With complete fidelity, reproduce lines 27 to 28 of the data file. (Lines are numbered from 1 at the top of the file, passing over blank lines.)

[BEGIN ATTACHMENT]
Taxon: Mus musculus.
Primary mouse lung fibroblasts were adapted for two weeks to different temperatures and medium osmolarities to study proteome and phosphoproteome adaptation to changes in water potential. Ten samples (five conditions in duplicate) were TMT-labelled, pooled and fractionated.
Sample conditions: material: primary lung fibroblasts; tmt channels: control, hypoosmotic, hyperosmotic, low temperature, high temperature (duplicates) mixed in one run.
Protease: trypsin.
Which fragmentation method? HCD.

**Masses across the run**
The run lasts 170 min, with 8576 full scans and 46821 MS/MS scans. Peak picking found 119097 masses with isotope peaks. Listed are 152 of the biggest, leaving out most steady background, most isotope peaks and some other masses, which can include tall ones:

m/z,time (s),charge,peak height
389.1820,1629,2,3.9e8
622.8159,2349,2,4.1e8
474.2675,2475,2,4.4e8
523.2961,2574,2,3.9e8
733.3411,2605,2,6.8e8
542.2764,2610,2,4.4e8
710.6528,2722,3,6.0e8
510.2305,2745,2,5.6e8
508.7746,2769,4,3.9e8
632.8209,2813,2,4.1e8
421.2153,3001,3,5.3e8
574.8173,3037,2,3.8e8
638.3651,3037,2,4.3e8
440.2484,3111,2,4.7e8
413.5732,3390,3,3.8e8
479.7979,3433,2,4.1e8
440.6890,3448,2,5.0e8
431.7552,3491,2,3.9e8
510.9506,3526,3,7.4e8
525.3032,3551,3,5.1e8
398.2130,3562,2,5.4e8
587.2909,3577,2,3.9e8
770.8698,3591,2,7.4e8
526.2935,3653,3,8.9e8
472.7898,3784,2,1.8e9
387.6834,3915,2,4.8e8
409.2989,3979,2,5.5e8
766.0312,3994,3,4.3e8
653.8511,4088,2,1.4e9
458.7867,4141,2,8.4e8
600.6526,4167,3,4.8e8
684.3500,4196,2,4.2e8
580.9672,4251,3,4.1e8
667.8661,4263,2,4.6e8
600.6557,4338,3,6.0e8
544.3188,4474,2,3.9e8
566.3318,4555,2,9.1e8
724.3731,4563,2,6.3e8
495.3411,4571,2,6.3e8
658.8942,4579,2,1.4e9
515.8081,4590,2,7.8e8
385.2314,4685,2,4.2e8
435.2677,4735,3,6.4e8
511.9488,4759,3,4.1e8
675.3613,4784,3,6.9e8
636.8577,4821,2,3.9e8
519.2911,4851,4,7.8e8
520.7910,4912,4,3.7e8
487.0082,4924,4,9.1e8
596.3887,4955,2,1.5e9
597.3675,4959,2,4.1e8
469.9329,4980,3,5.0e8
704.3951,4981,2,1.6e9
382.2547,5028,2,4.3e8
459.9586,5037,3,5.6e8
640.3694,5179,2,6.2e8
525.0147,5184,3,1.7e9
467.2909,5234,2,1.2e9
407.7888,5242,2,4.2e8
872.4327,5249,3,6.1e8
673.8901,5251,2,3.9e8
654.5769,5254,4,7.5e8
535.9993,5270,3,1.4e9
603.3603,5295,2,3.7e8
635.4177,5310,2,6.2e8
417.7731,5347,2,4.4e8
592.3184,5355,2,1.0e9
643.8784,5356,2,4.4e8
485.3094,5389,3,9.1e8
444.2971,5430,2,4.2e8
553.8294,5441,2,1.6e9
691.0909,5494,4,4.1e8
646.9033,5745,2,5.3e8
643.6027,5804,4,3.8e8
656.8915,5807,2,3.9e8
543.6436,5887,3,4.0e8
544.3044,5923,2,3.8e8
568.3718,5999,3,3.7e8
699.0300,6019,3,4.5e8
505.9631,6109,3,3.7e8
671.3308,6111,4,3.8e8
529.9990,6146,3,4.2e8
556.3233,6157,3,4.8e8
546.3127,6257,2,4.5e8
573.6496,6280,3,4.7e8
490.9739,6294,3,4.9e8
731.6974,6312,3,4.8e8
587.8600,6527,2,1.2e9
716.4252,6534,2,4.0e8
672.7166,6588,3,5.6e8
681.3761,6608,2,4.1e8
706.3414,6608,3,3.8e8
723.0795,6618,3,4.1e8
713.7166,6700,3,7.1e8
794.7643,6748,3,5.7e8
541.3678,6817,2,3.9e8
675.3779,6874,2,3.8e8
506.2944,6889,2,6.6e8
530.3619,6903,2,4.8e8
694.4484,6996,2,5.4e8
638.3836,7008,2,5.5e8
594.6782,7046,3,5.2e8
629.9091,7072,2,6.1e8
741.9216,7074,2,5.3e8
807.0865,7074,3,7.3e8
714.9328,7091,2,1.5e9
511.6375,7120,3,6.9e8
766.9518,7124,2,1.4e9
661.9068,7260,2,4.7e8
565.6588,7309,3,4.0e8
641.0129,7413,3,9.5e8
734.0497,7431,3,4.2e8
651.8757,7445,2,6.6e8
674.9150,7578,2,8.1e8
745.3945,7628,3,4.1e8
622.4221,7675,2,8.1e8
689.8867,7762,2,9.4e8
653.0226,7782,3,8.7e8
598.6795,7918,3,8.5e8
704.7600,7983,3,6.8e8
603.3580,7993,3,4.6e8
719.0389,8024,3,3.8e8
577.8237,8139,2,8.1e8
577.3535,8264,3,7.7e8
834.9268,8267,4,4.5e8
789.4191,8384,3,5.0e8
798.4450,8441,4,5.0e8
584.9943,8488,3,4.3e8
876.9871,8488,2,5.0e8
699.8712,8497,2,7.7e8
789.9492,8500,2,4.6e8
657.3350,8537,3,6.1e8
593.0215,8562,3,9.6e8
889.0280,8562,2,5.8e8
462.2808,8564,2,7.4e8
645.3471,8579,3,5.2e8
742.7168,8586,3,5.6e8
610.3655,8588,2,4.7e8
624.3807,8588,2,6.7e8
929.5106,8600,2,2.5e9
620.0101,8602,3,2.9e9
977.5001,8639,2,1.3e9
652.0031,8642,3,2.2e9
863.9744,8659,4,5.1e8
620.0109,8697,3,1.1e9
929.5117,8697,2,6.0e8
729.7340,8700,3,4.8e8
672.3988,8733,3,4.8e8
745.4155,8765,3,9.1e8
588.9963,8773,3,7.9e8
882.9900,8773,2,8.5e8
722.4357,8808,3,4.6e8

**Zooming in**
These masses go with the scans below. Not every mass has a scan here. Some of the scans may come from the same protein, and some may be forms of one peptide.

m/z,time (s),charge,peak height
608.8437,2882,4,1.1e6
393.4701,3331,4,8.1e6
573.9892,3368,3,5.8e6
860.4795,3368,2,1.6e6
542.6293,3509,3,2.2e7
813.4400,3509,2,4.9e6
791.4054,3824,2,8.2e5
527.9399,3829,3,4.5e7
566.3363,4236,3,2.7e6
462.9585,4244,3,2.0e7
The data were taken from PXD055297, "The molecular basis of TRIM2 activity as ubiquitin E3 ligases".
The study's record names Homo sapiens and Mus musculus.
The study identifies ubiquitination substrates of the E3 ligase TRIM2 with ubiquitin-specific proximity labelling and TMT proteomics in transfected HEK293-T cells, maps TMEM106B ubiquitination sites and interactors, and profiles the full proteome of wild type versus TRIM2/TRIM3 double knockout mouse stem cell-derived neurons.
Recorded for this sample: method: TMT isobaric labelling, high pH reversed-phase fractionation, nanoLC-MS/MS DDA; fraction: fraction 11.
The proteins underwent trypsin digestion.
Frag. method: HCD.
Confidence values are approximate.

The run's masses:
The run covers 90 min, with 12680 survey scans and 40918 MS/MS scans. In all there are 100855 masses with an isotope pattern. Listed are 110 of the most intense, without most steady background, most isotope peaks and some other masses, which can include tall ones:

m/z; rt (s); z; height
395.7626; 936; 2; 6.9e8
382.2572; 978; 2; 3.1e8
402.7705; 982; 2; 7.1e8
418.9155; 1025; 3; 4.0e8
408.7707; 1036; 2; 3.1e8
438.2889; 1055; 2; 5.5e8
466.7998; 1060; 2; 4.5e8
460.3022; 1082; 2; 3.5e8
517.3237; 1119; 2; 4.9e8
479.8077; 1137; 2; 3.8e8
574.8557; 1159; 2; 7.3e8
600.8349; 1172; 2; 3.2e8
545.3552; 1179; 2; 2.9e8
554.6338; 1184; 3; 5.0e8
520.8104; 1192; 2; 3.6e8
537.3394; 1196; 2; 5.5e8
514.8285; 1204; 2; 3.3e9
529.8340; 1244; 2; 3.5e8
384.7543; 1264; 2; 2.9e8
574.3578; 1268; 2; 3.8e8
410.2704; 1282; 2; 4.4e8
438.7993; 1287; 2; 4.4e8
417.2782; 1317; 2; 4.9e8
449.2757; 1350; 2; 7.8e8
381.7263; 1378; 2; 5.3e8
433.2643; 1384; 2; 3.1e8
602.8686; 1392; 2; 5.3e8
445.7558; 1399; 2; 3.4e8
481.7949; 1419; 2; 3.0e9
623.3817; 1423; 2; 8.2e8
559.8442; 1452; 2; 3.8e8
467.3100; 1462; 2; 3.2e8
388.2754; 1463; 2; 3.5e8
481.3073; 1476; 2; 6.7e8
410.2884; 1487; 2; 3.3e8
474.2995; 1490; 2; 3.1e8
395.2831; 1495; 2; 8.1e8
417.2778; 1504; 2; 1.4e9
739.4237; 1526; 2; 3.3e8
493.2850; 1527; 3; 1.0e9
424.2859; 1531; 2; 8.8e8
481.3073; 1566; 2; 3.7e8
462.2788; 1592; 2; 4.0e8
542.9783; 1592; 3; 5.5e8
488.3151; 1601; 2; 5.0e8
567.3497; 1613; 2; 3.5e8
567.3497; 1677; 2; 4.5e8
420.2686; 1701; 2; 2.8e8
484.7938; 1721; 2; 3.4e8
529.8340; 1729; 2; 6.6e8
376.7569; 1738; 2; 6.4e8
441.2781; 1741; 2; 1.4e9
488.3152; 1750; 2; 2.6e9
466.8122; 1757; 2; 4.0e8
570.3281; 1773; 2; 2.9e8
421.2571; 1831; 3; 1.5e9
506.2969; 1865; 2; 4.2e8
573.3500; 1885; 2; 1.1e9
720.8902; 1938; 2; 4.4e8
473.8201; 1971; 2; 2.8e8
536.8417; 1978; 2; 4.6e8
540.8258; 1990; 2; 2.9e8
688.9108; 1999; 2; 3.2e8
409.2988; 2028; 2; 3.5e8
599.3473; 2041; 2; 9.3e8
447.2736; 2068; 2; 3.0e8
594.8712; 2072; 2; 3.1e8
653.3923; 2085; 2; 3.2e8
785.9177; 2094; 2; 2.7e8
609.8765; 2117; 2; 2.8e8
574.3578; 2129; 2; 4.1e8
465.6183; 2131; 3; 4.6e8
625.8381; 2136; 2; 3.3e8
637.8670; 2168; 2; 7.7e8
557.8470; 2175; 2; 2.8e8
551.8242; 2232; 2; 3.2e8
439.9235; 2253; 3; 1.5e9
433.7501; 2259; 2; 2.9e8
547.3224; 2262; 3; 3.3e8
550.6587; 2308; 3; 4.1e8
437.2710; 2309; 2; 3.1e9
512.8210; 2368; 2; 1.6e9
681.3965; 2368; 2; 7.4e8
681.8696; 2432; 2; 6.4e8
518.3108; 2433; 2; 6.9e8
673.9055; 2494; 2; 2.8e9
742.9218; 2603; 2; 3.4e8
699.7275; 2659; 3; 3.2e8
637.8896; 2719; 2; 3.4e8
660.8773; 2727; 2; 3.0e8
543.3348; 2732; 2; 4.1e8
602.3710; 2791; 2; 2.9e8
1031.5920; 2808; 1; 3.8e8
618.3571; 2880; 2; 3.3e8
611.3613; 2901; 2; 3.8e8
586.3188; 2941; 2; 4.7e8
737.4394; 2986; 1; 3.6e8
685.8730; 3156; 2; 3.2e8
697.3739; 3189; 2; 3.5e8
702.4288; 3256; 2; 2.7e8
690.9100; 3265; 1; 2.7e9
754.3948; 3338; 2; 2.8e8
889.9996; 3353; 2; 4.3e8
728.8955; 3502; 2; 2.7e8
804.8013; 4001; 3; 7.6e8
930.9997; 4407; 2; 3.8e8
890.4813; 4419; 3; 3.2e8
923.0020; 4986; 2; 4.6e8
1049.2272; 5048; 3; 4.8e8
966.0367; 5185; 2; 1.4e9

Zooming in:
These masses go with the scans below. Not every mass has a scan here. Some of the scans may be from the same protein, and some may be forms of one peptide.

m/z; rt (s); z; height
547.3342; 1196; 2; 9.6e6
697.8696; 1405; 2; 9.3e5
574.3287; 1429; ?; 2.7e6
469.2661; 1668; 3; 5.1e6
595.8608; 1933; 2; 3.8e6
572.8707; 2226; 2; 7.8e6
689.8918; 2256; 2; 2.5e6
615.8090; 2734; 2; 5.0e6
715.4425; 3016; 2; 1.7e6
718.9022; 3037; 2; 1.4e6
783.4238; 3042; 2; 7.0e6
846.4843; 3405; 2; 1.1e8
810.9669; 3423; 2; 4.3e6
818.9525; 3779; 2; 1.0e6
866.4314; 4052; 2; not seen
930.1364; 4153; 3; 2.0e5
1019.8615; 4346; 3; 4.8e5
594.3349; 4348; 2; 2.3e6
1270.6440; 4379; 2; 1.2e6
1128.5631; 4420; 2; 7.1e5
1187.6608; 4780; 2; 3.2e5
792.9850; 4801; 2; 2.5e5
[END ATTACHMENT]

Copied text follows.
510.9506,3526,3,7.4e8
525.3032,3551,3,5.1e8